More specifically, CBA think that house prices will rise at a 6 per cent annualised pace over the second half of 2021. Here they share our view that the radical improvement in purchasing power as a result of the huge reduction in mortgage rates “will once again become the dominant driver of dwelling prices”.
“The RBA has tended to play down the influence of monetary policy decisions on dwelling prices,” CBA says. “But we believe that changes in interest rates are the single most important driver of real property prices over the longer run.”
We’ve previously highlighted the RBA’s internal research which finds that a permanent one percentage point decline in mortgage rates from early 2019 levels could propagate a 28 per cent increase in home values. Aussie households captured the first 10 percentage points of that rise between June 2019 and April 2020.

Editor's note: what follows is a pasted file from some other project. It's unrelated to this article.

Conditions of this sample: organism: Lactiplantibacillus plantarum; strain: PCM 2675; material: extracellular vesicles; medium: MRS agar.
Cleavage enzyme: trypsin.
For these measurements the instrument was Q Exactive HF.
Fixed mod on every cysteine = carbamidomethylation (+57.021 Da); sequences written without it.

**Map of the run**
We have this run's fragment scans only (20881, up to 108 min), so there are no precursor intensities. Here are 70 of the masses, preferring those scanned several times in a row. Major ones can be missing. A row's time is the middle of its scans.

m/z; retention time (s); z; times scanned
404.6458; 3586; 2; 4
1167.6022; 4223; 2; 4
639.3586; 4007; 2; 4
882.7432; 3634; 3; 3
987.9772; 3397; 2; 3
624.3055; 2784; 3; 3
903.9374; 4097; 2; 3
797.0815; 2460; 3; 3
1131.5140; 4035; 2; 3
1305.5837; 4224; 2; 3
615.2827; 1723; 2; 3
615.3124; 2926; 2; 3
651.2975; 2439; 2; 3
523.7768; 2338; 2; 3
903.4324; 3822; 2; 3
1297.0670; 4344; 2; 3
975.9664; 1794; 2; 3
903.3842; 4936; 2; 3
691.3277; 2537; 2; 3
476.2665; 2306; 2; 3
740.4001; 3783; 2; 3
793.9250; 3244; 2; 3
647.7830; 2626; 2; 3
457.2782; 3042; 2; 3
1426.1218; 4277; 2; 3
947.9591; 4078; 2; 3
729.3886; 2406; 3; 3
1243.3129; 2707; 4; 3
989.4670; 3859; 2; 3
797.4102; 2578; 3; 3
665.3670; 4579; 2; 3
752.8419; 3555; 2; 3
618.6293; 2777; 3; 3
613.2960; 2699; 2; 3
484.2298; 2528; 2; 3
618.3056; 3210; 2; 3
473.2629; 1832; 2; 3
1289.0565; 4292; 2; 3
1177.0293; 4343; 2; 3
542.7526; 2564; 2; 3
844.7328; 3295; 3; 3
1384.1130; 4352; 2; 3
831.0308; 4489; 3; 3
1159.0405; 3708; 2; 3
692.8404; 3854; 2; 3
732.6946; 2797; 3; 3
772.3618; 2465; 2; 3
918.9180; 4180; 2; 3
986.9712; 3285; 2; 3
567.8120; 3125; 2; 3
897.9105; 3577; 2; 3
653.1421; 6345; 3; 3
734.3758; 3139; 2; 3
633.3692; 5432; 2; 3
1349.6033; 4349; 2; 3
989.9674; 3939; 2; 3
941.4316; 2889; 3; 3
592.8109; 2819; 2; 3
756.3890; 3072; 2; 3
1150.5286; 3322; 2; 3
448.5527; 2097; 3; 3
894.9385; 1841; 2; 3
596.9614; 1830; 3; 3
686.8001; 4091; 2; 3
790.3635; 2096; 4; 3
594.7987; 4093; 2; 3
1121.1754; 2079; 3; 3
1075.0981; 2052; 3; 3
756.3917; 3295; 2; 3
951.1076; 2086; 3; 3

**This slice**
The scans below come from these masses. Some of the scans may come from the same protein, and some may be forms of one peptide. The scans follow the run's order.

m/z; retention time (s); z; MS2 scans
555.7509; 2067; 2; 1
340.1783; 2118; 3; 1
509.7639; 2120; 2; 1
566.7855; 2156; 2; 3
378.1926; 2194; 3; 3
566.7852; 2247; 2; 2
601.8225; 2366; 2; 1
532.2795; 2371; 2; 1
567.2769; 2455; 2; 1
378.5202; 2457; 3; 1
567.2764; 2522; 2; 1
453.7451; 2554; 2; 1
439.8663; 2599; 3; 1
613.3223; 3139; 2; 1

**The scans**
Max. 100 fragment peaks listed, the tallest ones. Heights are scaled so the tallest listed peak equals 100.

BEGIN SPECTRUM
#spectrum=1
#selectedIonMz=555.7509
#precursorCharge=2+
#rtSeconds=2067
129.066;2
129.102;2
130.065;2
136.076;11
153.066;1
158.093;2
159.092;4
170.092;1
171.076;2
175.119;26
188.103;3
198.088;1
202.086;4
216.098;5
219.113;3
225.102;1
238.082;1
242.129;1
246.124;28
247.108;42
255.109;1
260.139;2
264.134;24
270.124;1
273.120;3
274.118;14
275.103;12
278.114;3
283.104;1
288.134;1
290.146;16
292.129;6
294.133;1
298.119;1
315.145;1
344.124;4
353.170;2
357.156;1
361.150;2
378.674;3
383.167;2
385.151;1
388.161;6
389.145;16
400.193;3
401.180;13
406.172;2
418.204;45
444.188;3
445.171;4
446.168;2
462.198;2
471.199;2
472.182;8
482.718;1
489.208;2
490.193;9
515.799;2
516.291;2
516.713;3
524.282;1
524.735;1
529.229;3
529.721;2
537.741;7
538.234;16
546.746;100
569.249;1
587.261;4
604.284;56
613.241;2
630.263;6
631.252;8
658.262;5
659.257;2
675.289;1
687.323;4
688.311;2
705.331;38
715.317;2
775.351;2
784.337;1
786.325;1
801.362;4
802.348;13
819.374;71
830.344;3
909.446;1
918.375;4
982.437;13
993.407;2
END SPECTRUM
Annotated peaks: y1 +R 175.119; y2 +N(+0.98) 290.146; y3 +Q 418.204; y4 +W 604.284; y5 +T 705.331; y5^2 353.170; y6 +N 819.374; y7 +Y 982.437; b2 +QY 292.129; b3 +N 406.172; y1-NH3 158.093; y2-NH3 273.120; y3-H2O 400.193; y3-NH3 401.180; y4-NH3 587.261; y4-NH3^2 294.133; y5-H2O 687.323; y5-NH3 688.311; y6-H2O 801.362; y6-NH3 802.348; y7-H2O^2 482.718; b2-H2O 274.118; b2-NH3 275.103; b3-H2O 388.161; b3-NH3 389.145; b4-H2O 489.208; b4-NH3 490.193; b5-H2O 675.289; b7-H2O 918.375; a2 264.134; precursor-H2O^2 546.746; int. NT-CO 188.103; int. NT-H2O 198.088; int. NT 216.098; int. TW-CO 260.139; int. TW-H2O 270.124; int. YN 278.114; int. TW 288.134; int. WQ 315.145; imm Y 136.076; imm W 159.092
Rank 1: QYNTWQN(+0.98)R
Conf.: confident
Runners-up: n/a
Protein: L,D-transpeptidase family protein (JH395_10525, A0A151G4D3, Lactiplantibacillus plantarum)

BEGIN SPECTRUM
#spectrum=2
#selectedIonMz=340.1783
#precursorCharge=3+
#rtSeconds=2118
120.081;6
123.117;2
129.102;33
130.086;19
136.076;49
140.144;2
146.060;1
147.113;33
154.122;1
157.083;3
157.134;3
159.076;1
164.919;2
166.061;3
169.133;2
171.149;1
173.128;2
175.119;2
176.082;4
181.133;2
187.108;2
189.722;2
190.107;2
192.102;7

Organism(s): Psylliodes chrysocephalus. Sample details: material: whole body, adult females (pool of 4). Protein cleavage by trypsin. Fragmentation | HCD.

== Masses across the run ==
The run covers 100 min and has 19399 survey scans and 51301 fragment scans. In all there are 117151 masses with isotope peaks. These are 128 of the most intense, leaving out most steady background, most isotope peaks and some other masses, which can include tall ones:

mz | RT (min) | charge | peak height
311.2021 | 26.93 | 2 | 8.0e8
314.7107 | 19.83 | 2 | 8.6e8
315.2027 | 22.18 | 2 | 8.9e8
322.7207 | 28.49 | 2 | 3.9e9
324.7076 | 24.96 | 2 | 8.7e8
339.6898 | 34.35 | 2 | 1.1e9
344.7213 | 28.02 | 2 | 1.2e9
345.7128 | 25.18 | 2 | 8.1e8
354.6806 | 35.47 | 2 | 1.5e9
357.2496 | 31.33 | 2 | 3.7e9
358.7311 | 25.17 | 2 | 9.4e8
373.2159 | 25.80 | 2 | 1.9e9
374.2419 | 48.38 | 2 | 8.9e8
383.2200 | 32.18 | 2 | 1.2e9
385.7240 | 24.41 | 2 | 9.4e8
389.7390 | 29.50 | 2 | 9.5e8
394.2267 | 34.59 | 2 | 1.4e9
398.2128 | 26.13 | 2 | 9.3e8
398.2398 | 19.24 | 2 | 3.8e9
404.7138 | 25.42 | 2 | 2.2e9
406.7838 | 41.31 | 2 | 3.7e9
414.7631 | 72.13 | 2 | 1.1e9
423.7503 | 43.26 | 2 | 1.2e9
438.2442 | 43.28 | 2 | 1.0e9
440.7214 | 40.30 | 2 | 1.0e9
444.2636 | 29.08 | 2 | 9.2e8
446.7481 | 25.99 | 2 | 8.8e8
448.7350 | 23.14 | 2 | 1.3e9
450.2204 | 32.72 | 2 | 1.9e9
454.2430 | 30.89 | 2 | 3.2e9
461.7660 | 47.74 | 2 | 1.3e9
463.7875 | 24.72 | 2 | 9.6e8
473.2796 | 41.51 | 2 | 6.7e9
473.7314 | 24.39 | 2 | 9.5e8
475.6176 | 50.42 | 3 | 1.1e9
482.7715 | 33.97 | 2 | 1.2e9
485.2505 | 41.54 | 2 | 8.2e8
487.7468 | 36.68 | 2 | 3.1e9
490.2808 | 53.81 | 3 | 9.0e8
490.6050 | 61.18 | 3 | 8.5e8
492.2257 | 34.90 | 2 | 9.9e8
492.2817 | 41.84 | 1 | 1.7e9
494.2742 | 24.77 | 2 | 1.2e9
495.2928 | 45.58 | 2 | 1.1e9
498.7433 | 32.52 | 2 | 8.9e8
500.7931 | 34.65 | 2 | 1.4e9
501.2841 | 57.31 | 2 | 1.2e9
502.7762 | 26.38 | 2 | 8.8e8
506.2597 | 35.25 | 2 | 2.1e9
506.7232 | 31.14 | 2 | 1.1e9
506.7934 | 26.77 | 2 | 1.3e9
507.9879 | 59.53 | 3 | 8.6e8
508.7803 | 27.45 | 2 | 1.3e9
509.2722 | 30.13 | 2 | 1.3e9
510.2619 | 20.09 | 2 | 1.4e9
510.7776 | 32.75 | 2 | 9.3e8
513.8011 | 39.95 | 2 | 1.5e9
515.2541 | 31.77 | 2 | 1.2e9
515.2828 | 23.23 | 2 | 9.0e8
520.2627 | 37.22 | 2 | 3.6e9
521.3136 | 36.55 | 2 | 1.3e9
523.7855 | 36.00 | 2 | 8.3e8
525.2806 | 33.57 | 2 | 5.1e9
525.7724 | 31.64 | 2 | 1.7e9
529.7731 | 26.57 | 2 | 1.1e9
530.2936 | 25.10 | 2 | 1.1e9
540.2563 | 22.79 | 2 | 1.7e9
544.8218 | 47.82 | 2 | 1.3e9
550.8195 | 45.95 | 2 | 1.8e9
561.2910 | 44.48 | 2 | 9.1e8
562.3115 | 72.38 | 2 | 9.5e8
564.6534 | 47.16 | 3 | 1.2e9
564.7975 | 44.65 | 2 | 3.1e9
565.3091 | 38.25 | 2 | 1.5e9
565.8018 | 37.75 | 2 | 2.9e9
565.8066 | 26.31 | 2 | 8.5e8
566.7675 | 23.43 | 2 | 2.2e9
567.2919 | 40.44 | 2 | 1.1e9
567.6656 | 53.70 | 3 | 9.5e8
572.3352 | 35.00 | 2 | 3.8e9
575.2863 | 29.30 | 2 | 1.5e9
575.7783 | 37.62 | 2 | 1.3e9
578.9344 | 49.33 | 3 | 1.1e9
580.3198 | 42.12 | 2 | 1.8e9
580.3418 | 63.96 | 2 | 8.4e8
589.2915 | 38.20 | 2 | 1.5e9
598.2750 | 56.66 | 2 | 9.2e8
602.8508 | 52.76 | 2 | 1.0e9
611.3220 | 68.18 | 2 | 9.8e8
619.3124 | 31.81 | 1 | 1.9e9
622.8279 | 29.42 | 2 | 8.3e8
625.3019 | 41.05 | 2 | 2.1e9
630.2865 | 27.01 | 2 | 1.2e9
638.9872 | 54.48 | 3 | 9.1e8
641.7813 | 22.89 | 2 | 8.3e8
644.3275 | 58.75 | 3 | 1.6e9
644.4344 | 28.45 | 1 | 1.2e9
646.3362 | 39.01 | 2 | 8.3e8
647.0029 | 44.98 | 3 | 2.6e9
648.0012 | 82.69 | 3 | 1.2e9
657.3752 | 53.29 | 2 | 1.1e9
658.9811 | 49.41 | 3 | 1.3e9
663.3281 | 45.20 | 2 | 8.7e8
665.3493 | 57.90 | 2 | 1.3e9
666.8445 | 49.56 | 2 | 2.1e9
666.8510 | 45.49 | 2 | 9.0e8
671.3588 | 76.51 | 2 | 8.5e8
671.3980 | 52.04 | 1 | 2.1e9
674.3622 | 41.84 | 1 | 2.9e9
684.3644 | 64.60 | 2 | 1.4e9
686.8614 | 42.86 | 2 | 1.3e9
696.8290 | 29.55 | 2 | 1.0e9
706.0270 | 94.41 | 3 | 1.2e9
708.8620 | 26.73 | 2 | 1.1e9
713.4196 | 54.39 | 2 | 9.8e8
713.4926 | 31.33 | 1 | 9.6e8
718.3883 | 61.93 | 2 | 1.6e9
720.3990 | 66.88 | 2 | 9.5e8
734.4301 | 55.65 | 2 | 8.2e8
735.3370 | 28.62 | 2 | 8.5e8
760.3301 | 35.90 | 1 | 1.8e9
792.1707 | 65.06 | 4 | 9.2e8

Accounting for the tiny circa 2.5 per cent drop in national home values since April 2020, we are still theoretically owed house price appreciation of another 10 per cent to 20 per cent. (One could argue for potentially larger gains since many home loan rates have declined by more than 100 basis points since early 2019.)
The most accurate bank to date has been Goldman Sachs’s economics team, which in April projected only a 5 per cent decline in national prices, which they argued would then be superseded by strong capital gains of between 10 per cent and 15 per cent over the next 2 to 3 years. While Goldman Sachs is retaining its core call for a 5 per cent national draw-down, it has become more bullish: “we now expect to see a more front-loaded rebound of 10 per cent over the next twelve months”, which will be supported by the resumption of solid net overseas migration.